I do get asked why I don’t do craft fairs right now. One reason is that my current best-sellers are mostly custom-made so can’t be made ahead of time. I also don’t have transportation right now either, which makes it difficult to get to craft fairs.
It’s thick, a little tangy, a little sweet, slightly hot with the tiny chunks of ginger, and gorgeous with a mature cheddar. You can use unripe pears and then blitz a few cups of the cooked chutney while hot to make it less syrupy and more thick. (I did).
10 cups peeled and chopped pears (fairly finely chopped) (15-20 pears, depending on their size)
3 medium red onions, diced
3 cloves garlic, finely minced or grated
4 cups white sugar
3 cups apple cider vinegar
1 cup seedless raisins or sultanas
1 cup crystallised ginger
1 tsp salt
3 star anise
10 whole cloves
2 sticks cinnamon, or 2 tsp ground cinnamon
6 crushed juniper berries
Pour the vinegar in the pot you are going to use to cook the chutney in, then add the pears to it as you chop them up so they don’t turn brown. Take 1 cup of the sugar and the ginger and put in a food processor. Pulse the ginger and sugar together until the ginger is finely chopped, then add to the pot. Add the rest of the ingredients. Stir well and bring to a simmer. Stir regularly so the bottom doesn’t catch. Cook gently for 1-2 hours or until the pears are cooked and the chutney has come together. You can blitz a couple of cups of the chutney if the pears haven’t broken down at all, just leave out the whole spices from blitzing.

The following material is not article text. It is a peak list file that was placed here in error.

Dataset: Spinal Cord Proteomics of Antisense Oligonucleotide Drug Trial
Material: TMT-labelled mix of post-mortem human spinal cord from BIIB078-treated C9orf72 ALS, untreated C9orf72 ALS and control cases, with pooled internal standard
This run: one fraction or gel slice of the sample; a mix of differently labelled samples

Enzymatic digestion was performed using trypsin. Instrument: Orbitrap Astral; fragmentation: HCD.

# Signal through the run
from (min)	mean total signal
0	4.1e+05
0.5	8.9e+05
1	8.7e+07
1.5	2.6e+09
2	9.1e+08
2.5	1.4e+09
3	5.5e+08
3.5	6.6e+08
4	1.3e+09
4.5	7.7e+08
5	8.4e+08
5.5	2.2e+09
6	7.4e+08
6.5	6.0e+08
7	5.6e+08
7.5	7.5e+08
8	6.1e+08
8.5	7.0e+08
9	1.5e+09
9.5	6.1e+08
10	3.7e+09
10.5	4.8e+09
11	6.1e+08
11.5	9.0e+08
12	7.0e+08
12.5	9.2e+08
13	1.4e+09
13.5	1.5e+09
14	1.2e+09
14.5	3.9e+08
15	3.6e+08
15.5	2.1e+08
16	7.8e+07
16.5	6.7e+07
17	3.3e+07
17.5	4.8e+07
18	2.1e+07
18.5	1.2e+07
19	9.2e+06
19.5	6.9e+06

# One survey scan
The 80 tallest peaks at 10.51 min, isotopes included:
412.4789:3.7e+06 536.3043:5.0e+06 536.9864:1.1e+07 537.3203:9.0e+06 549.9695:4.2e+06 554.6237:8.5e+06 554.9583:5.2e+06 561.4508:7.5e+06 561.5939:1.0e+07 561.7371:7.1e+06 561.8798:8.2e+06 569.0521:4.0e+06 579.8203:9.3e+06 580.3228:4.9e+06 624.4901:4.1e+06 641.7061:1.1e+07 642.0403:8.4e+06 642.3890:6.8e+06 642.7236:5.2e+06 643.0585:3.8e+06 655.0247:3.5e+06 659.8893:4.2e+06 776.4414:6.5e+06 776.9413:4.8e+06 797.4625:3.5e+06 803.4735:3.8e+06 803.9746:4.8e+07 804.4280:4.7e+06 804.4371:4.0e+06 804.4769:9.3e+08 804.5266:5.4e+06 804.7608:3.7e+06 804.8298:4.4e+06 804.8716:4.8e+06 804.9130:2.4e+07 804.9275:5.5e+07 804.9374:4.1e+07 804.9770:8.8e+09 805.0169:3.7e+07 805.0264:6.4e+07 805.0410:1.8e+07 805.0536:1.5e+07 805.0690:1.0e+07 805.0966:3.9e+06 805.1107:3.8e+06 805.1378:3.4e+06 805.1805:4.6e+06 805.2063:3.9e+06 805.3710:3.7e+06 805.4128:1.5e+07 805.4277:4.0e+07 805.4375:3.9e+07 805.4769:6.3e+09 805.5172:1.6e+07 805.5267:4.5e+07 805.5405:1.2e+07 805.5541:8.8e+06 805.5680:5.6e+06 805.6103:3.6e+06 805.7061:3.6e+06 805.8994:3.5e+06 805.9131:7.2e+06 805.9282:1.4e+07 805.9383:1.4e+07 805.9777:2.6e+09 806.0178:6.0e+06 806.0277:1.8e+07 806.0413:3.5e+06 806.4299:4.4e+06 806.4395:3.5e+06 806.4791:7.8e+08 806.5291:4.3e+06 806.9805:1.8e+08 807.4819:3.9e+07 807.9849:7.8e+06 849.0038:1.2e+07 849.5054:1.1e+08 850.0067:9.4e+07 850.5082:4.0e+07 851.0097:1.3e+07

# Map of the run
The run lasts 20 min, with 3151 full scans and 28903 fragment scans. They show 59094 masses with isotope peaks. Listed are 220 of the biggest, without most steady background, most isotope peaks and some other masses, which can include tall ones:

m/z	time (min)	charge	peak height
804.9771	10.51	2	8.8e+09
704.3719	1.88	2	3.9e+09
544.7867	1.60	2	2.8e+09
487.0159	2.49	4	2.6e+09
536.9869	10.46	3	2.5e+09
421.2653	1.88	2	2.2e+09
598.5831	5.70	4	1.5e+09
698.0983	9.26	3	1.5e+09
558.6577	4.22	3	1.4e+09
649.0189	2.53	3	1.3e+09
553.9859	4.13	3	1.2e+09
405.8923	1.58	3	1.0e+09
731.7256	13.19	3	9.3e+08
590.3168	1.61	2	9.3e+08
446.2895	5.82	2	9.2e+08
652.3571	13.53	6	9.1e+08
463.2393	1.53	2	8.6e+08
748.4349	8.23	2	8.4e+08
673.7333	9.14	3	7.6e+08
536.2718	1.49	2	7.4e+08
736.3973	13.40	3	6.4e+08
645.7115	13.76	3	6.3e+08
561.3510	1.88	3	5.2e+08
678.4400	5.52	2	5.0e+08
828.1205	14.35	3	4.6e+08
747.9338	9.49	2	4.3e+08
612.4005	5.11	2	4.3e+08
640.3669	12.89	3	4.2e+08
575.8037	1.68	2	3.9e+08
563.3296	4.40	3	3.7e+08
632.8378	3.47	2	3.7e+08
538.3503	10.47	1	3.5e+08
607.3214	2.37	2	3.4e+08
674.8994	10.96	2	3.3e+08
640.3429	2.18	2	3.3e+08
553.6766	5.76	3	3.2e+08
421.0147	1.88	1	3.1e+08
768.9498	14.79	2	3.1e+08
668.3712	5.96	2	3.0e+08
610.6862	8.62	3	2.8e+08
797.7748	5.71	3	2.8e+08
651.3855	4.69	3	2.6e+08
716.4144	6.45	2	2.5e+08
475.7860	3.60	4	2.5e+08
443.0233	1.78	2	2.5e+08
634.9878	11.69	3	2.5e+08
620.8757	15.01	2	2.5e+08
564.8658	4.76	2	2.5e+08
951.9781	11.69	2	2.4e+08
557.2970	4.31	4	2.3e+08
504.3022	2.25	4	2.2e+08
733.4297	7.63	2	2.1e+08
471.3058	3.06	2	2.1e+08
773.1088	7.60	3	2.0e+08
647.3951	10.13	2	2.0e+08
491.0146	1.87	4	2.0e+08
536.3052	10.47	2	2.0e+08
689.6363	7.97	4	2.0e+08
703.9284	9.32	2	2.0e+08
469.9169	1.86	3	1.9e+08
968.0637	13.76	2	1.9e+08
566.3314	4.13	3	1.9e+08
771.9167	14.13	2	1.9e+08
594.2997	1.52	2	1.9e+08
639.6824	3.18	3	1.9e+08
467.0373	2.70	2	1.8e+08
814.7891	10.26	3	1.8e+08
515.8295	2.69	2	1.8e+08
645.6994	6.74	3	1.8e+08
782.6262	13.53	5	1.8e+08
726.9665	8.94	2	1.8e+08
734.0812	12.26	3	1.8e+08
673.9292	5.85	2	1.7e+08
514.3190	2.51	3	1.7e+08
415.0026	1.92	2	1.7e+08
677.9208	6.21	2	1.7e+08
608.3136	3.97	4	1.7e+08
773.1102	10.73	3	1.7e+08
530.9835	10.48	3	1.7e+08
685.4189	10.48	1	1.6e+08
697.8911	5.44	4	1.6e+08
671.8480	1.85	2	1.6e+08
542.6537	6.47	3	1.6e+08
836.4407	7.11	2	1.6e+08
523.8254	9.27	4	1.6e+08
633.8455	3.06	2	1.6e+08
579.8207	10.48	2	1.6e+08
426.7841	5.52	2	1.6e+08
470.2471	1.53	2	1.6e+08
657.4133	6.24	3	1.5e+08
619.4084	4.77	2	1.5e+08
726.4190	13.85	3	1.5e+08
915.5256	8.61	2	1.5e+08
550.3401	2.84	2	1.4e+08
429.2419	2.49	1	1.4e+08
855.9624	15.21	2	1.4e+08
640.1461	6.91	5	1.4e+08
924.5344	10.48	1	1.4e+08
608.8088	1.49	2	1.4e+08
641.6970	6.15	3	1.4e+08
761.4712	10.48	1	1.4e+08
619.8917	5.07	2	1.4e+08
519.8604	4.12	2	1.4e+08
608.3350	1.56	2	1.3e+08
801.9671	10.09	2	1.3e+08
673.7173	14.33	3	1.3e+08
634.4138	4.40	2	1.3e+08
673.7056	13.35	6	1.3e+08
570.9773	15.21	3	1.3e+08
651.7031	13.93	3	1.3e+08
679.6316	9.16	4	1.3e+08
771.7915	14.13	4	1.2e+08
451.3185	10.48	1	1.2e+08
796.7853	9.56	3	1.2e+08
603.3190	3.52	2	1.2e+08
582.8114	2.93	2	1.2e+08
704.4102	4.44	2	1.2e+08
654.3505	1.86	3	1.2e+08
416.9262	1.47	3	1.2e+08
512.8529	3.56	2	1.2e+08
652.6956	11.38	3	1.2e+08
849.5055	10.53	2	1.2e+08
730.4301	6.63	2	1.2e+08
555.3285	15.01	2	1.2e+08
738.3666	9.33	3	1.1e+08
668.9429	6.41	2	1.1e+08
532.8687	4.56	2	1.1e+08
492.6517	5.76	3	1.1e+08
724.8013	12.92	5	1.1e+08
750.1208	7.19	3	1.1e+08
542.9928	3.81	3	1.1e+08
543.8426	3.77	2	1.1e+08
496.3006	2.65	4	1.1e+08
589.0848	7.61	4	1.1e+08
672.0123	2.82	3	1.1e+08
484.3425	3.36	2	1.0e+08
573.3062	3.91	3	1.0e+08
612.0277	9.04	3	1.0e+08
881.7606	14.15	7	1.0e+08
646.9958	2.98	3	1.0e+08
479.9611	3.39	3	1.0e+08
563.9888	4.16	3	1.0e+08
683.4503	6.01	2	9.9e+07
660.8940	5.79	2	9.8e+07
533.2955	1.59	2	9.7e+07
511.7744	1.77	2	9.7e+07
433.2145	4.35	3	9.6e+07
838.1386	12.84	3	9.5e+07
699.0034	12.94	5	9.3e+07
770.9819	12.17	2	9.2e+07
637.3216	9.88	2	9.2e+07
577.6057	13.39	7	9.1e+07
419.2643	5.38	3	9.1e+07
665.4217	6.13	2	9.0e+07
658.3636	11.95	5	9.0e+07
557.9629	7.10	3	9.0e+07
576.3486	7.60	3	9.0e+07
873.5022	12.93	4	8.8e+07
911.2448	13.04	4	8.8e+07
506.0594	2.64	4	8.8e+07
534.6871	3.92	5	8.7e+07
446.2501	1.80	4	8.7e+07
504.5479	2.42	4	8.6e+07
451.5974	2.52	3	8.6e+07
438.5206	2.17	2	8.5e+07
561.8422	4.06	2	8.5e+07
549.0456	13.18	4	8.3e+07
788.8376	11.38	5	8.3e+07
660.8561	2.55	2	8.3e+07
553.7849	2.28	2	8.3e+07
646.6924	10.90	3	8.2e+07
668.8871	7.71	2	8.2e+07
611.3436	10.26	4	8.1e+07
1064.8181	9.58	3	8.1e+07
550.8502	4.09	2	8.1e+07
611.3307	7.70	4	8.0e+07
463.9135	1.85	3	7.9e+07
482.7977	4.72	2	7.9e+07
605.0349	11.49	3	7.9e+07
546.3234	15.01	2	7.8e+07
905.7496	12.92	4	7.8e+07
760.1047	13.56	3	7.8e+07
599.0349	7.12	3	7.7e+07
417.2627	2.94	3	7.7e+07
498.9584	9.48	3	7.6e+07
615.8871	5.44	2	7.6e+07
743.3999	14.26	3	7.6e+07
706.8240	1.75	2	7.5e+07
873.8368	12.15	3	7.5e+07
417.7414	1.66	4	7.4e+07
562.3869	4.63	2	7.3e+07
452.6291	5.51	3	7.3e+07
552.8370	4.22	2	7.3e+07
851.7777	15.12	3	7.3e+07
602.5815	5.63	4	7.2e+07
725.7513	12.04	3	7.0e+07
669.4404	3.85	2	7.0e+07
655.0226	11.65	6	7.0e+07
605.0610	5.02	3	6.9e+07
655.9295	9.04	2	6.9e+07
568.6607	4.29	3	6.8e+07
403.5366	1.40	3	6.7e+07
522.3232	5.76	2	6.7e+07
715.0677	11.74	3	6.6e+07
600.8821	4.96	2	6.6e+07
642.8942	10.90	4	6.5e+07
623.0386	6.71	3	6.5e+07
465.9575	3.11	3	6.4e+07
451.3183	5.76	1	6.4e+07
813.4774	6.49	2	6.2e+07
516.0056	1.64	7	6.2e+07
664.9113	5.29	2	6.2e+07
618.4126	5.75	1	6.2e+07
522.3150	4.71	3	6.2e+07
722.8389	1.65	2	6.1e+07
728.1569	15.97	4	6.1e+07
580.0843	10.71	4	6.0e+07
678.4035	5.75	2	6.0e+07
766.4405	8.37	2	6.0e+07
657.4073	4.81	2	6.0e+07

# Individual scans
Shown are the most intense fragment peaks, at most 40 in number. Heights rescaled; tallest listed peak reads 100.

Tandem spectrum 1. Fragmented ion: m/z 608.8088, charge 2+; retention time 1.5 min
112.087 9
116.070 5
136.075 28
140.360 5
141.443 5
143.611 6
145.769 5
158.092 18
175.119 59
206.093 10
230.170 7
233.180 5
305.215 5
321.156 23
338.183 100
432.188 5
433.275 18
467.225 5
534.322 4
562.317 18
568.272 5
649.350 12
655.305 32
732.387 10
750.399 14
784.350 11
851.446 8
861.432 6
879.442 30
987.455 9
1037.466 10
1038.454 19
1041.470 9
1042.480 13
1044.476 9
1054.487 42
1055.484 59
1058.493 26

Sterilise clean jars (you’ll need 8-9 pint jars) by placing them in a tray in the oven at 100’C for 20 minutes. Put the lids in a bowlful of boiling water for at least 5 minutes. Quickly fill the hot jars with the hot chutney to 4-5mm from the top, keeping the rims clean (if you’ve spilled the chutney on the rims, wipe them with a wet sponge and wipe dry). Dry off the lids and screw them on to finger-tight. Leave on a clean dry tea towel on the counter for several days before moving. I usually fill 2-3 jars at a time, then put the lids on.